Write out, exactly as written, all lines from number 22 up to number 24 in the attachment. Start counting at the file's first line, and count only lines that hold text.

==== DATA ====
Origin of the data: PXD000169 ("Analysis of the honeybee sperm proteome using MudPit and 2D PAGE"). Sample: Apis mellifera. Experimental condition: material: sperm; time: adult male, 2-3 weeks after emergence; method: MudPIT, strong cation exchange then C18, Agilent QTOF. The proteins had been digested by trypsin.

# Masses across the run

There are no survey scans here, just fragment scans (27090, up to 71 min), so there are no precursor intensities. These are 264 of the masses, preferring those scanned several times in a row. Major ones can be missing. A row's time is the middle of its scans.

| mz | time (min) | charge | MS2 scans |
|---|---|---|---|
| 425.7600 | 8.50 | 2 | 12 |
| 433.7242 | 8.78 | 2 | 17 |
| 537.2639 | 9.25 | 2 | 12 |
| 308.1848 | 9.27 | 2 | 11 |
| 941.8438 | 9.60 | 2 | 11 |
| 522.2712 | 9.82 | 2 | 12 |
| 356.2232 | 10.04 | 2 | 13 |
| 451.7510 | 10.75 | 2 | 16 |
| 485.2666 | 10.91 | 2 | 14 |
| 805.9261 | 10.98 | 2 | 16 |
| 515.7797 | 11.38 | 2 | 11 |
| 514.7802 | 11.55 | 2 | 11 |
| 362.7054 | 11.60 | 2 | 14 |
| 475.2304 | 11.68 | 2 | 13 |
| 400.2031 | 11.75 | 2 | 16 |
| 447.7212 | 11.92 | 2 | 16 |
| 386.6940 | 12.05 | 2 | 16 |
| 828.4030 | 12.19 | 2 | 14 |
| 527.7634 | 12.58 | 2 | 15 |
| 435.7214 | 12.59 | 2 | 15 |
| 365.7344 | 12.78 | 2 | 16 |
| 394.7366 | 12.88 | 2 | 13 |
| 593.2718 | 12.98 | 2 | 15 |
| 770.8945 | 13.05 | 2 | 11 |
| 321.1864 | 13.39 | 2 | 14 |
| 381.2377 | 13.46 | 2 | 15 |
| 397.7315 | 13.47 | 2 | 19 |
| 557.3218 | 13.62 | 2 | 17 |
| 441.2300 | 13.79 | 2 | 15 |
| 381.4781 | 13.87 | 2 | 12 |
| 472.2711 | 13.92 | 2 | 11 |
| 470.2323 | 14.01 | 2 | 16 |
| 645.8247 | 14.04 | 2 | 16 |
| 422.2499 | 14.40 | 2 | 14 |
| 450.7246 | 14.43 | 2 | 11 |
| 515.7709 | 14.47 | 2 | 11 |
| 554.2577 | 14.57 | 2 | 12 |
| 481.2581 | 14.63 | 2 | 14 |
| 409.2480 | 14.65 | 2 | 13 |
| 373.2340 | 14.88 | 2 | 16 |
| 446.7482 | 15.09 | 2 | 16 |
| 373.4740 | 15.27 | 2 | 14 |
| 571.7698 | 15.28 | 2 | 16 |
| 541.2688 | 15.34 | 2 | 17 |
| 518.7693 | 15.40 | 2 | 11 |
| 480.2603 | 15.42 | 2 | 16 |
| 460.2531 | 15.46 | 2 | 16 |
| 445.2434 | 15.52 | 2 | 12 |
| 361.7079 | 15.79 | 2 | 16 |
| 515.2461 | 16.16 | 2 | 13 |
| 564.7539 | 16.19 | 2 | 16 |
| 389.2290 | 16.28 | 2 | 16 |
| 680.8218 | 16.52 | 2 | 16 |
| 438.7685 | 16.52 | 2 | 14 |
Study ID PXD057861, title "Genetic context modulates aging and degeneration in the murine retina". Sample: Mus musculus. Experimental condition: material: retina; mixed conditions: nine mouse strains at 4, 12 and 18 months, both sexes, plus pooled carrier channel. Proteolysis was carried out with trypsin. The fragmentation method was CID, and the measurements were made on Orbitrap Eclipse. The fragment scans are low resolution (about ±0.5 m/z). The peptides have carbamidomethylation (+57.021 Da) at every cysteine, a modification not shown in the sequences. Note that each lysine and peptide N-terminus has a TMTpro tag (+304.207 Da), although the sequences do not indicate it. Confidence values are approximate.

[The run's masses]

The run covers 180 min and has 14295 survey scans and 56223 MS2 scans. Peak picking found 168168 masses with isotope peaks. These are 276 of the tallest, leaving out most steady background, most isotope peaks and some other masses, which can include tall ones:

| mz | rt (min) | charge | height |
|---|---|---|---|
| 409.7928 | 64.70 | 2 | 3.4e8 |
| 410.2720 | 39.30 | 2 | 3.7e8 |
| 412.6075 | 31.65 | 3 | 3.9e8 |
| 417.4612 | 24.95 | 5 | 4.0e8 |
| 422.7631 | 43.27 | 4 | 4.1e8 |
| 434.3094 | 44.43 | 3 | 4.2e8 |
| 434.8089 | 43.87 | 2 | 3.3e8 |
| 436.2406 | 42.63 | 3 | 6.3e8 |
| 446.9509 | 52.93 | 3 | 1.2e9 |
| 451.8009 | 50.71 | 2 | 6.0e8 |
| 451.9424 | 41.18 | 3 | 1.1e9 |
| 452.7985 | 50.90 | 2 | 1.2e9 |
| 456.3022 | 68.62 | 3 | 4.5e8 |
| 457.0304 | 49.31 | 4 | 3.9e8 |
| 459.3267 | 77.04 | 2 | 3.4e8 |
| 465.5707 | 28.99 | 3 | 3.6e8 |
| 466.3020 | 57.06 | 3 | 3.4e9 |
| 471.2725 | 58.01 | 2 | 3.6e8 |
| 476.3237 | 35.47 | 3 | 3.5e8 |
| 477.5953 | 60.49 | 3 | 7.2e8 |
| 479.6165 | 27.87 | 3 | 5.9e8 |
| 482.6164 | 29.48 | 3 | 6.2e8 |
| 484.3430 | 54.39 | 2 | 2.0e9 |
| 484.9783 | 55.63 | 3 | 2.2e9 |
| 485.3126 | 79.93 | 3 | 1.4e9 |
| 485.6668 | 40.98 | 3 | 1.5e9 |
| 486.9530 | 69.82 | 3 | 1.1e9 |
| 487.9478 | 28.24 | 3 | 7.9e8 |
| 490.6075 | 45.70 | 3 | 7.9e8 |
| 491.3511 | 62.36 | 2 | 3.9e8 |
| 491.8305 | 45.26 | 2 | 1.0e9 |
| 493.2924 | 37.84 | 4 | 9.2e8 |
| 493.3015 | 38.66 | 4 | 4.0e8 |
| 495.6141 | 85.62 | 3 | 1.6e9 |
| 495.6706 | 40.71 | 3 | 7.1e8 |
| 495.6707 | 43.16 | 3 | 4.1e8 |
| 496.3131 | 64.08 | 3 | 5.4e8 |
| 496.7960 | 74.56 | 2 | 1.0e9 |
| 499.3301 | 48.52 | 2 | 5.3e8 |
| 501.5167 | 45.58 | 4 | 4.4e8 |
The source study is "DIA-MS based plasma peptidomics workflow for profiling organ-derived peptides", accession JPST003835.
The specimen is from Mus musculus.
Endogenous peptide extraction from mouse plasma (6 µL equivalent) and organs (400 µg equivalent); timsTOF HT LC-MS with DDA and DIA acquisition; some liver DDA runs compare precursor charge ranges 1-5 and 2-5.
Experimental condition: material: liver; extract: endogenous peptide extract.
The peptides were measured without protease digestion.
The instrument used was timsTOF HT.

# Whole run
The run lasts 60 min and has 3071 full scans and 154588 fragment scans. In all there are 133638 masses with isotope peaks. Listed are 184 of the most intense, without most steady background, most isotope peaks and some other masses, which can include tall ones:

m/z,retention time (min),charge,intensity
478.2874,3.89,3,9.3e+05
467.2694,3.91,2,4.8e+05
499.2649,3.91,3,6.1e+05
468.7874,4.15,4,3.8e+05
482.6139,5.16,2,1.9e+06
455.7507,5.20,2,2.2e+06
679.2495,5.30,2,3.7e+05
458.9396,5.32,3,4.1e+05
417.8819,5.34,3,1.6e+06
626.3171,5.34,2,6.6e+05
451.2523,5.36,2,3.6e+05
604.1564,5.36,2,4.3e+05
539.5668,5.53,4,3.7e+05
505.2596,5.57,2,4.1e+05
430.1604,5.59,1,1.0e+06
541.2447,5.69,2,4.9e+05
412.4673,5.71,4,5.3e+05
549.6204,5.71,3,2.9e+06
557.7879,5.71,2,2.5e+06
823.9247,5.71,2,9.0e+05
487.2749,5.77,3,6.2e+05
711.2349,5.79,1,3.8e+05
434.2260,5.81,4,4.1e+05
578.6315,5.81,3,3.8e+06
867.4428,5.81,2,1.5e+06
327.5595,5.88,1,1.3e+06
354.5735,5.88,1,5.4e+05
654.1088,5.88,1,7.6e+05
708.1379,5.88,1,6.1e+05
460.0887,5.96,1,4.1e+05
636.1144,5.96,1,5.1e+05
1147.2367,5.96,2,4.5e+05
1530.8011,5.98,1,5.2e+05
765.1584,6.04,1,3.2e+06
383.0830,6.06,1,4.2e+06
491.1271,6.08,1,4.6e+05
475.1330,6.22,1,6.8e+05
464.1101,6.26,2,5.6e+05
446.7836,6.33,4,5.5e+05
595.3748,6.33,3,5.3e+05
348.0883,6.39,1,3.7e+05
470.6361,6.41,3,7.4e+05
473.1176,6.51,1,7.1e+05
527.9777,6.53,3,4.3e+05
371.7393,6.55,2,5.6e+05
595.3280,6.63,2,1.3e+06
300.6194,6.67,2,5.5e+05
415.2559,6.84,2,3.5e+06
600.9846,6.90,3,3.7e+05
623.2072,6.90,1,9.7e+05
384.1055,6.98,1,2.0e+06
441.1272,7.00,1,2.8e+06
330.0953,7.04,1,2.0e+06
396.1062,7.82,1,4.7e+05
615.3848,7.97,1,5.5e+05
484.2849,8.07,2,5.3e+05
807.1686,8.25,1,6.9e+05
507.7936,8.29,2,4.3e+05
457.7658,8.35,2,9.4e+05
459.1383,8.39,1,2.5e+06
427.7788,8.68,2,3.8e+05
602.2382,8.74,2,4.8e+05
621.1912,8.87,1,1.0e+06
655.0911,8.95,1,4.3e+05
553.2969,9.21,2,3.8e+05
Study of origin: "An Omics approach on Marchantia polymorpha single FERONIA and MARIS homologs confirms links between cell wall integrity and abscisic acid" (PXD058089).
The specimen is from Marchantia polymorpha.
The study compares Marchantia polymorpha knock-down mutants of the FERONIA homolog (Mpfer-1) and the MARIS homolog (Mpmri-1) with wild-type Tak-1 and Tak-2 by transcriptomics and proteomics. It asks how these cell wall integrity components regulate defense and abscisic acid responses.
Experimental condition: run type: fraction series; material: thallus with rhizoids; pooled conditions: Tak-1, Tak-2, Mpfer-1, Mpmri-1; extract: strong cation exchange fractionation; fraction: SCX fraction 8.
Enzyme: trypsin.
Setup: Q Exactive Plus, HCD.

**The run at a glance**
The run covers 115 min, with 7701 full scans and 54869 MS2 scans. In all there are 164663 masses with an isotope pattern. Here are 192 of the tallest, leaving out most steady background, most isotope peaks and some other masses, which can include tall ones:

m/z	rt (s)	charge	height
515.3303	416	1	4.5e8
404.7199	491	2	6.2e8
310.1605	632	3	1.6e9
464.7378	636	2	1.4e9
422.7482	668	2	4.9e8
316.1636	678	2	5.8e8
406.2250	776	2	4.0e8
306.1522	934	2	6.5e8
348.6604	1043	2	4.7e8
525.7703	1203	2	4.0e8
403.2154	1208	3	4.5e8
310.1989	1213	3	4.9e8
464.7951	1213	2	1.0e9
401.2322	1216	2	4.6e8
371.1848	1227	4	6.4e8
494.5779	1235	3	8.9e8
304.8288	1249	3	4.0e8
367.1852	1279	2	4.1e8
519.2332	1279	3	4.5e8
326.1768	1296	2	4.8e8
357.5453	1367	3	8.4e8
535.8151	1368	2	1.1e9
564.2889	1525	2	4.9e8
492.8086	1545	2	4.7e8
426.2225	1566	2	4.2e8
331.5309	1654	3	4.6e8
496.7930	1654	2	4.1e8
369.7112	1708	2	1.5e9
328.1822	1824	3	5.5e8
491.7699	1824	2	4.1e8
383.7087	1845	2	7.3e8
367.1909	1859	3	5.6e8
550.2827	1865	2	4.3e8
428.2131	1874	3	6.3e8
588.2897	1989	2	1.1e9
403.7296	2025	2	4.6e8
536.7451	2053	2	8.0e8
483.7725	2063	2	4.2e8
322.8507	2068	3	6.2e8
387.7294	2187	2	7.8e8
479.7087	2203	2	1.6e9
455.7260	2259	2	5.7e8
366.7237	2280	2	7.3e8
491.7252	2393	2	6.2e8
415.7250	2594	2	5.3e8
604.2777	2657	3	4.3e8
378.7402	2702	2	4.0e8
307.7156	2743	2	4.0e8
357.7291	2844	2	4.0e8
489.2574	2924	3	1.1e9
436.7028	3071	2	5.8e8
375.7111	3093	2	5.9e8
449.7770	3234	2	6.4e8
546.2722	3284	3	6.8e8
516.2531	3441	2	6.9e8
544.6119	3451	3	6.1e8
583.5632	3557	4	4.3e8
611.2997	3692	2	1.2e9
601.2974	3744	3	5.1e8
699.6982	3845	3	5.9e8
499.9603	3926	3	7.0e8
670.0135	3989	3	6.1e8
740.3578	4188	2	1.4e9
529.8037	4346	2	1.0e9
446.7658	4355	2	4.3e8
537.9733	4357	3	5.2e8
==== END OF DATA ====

| 386.6940 | 12.05 | 2 | 16 |
| 828.4030 | 12.19 | 2 | 14 |
| 527.7634 | 12.58 | 2 | 15 |